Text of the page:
One year ago today, everything changed. There are moments in all of our lives that get bookmarked permanently. Our lives are then divided into the “Before” and “After”. The day my son was diagnosed with a CHD, in utero, is one of these dividers.
I had been to my anatomy ultrasound a few weeks prior. My husband had taken time off work to be there with me. I was told they wanted to redo the ultrasound with better equipment at a different clinic, because they weren’t able to get good pictures of his heart. Nobody gave any indication that anything was wrong at this point, but I had my normal anxieties.
The day – this day, one year ago – that I went in for the second ultrasound, I tried to quell my fears. Many people reassured me that it’s normal for the little ones to be wriggly and move around too much, and that it was probably nothing. Don’t worry – I always say this is like saying “Don’t be Holly” – still, I tried.
I went by myself to this appointment. The ultrasounds are long, and Arif had just taken a morning off work a few weeks back. Neither one of us thought we would be getting any results this day, because they had also had us make an appointment with a maternal fetal medicine specialist the next day (In hindsight, this should have been a bigger clue that it was not nothing).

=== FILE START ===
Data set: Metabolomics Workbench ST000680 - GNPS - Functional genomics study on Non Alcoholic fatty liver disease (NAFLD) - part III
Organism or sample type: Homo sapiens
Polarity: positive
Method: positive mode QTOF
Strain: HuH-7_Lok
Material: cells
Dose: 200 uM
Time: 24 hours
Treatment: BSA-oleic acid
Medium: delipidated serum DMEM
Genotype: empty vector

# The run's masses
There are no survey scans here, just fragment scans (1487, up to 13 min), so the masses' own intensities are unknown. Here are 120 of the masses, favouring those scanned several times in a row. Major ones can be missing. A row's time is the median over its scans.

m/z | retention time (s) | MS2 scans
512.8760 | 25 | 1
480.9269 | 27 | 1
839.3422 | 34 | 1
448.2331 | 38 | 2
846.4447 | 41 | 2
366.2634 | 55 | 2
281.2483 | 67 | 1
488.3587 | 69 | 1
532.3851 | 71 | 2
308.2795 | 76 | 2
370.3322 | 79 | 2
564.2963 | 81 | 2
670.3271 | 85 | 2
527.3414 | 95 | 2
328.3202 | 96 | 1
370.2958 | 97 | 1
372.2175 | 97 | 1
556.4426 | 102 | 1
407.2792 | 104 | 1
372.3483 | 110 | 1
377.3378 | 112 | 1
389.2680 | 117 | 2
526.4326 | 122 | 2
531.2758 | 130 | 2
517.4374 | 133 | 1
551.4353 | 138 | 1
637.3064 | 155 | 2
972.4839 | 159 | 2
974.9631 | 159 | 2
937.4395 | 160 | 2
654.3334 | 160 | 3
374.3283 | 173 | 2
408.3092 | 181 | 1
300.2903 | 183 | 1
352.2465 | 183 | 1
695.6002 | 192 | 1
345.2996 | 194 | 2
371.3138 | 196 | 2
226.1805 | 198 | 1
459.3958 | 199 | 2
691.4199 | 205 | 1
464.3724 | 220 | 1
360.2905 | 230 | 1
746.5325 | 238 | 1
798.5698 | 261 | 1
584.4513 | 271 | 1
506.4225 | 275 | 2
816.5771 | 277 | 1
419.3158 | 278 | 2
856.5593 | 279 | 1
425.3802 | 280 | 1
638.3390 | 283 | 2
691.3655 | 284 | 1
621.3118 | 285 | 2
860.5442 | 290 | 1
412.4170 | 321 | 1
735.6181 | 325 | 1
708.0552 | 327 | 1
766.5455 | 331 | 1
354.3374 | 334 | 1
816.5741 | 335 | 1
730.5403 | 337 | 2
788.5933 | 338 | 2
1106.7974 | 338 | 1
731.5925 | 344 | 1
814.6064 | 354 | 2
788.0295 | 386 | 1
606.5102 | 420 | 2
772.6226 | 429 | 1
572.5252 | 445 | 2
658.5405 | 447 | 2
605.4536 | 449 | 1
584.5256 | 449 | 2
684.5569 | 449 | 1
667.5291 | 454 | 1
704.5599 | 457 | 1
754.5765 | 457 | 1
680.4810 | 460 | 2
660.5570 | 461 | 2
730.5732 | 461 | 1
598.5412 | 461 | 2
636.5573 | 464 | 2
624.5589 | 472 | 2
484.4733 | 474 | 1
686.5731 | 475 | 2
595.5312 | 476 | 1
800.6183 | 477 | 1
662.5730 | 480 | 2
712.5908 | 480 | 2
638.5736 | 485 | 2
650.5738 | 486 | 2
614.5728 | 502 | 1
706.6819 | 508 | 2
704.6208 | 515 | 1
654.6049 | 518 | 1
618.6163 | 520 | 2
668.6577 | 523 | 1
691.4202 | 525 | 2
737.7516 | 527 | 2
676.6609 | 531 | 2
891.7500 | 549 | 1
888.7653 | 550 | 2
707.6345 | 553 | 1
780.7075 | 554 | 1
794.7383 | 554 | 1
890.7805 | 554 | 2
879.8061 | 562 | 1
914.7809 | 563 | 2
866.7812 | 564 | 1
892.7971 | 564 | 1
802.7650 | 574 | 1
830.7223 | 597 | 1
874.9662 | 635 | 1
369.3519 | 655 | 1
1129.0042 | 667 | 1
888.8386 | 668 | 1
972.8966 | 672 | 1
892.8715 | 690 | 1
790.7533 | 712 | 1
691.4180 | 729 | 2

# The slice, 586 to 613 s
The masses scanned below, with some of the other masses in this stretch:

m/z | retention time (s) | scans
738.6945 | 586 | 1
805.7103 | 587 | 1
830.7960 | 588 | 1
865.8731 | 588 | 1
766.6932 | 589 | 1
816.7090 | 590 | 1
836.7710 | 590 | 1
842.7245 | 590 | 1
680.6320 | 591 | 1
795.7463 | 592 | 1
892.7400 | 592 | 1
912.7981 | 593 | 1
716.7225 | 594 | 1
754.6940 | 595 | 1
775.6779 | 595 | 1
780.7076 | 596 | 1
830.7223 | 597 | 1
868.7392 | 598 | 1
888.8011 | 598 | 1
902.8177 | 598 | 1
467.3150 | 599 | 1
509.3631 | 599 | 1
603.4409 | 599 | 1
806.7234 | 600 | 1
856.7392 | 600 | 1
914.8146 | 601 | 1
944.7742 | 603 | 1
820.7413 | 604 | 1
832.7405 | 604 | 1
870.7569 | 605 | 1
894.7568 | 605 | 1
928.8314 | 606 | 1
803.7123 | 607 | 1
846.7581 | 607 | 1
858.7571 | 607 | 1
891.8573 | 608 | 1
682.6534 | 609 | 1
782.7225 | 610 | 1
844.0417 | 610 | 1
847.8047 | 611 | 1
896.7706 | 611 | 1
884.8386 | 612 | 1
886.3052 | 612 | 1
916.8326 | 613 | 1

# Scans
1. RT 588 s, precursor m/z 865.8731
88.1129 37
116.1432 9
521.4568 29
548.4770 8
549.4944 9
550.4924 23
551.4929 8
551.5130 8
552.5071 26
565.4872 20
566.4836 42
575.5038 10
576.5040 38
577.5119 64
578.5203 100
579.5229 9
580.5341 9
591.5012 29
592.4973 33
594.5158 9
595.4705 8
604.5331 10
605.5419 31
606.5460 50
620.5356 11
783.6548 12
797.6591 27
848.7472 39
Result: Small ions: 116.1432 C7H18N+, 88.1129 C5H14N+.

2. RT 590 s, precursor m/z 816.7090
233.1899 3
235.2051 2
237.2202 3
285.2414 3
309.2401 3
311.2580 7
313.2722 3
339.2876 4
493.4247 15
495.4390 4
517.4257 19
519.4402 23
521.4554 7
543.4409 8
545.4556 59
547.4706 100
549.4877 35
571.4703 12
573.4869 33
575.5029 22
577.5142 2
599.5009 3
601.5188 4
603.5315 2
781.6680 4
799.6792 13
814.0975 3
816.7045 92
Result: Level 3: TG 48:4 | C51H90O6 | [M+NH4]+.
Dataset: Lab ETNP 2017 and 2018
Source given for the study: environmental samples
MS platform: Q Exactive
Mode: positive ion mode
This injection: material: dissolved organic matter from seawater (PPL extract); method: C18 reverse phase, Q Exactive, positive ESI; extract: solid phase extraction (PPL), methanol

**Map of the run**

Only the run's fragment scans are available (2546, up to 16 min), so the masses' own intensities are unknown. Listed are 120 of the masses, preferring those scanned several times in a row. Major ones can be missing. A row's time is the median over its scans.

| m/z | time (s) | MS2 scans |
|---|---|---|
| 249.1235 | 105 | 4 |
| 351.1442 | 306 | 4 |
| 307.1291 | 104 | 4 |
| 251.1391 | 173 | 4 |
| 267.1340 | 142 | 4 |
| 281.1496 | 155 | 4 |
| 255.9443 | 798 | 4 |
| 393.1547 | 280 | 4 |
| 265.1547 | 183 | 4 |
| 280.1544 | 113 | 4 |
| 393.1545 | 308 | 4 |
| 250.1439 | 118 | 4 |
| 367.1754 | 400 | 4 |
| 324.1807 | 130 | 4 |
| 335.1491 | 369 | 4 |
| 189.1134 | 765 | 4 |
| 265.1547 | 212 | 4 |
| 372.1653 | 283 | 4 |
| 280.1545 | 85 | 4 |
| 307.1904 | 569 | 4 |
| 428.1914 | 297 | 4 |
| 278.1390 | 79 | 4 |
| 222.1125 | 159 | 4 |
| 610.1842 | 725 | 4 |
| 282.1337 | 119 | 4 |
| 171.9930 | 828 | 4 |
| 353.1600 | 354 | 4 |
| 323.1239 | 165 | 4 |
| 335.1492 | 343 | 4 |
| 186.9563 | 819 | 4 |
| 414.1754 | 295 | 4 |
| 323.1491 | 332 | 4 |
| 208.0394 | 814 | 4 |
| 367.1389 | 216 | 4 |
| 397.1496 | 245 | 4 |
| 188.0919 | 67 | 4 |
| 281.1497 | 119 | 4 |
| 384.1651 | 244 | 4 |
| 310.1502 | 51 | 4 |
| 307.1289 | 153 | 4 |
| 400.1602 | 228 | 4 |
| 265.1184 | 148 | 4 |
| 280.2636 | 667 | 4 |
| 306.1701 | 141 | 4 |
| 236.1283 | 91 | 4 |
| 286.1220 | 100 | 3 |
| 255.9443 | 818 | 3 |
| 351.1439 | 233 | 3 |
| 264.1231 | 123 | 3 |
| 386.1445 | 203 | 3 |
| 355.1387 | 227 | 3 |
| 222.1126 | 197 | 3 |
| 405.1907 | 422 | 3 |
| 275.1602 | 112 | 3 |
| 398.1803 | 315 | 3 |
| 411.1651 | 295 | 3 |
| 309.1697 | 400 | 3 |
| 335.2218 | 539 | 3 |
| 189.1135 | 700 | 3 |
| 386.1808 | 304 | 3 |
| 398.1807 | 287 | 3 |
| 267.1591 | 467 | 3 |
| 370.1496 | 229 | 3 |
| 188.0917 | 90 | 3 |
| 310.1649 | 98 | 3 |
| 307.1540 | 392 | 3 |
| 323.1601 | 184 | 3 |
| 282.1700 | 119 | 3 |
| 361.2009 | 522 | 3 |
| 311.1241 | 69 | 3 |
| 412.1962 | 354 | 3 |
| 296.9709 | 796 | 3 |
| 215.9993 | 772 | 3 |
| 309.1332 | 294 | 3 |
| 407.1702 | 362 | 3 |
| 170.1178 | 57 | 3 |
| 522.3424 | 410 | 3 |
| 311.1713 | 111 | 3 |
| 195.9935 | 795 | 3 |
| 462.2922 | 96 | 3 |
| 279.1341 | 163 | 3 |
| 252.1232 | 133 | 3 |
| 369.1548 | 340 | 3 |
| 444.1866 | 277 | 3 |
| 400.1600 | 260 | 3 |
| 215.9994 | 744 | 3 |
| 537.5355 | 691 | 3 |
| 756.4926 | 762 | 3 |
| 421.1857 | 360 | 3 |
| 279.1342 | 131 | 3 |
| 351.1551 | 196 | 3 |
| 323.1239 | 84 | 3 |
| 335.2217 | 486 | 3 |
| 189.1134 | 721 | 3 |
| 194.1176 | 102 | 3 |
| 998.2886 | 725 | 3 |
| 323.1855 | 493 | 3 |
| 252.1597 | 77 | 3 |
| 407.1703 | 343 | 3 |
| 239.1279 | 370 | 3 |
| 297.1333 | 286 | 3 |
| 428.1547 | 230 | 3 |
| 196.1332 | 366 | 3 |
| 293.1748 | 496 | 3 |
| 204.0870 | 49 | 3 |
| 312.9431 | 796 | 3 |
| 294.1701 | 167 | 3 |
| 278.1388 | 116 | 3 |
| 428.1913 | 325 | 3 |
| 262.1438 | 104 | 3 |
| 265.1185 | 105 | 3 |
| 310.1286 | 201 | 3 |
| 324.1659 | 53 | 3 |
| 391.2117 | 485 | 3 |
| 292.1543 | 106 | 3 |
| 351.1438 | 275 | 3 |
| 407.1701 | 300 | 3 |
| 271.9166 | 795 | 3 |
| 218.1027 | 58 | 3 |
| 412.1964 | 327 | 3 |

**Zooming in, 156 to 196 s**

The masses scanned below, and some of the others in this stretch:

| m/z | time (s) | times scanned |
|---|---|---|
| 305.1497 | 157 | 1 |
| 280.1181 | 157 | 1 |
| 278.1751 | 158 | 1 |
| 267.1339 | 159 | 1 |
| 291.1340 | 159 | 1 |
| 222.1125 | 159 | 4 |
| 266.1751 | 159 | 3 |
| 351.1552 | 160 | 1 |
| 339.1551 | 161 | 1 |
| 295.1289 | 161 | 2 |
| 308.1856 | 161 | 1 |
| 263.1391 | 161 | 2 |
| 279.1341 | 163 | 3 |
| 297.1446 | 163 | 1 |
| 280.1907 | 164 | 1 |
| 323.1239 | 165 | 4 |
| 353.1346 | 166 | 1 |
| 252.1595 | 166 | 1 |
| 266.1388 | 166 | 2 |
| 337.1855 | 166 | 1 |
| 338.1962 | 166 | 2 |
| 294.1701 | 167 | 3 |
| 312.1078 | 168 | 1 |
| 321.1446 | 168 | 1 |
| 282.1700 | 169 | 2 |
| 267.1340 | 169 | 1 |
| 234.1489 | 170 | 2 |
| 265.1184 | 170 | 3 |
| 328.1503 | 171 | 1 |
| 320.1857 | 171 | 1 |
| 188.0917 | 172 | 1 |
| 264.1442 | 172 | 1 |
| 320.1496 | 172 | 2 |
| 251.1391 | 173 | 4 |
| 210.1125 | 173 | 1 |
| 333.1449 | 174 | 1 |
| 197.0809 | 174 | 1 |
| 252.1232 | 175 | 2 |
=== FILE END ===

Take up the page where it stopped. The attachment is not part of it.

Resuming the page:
When the radiologist came in and said there was something wrong with my son’s heart (I have no idea the words she actually used), I am almost sure I went into a state of shock. I remember she went on to explain a little bit. I know, now, she told me it was Tetralogy of Fallot, but at the time, I just remembered it sounded french. I literally feel like I couldn’t understand a word she was saying after her initial declaration. She asked if I had any questions – how could I have questions when I couldn’t even breathe? When I couldn’t wrap my head around anything that was being uttered?
I waited until the ultrasound tech and radiologist left the room before I burst into tears. I called Arif and told him he needed to uber down to get me, because there was no way I could see to drive myself home. I can only imagine the heartache and panic he must have felt, having to hear those words over the phone from his crying, heartbroken wife.
It has been a wild ride since that day. Most of the roller coaster you have been able to read about in this blog. I have learned to be as transparent as I can be, because, largely, I want all of you to know how congenital heart defects affect people. I was so unaware and so clueless before this became my life.
I wasn’t expecting this date, June 18th, to affect me as it has been. For ten days now, I have struggled with the anniversary of diagnosis day coming. Much like my body, my heart, my mind knows when the anniversary of my brother’s death is approaching; so, too, did my soul know that this significant day drew near.
It has been a helluva year. I have felt every emotion more intensely than ever before. It has been simultaneously the most heartbreaking, most joyous, most frustrating, most courage-building, most terrifying, most reaffirming, MOST…year.
And we haven’t even had a single open heart surgery.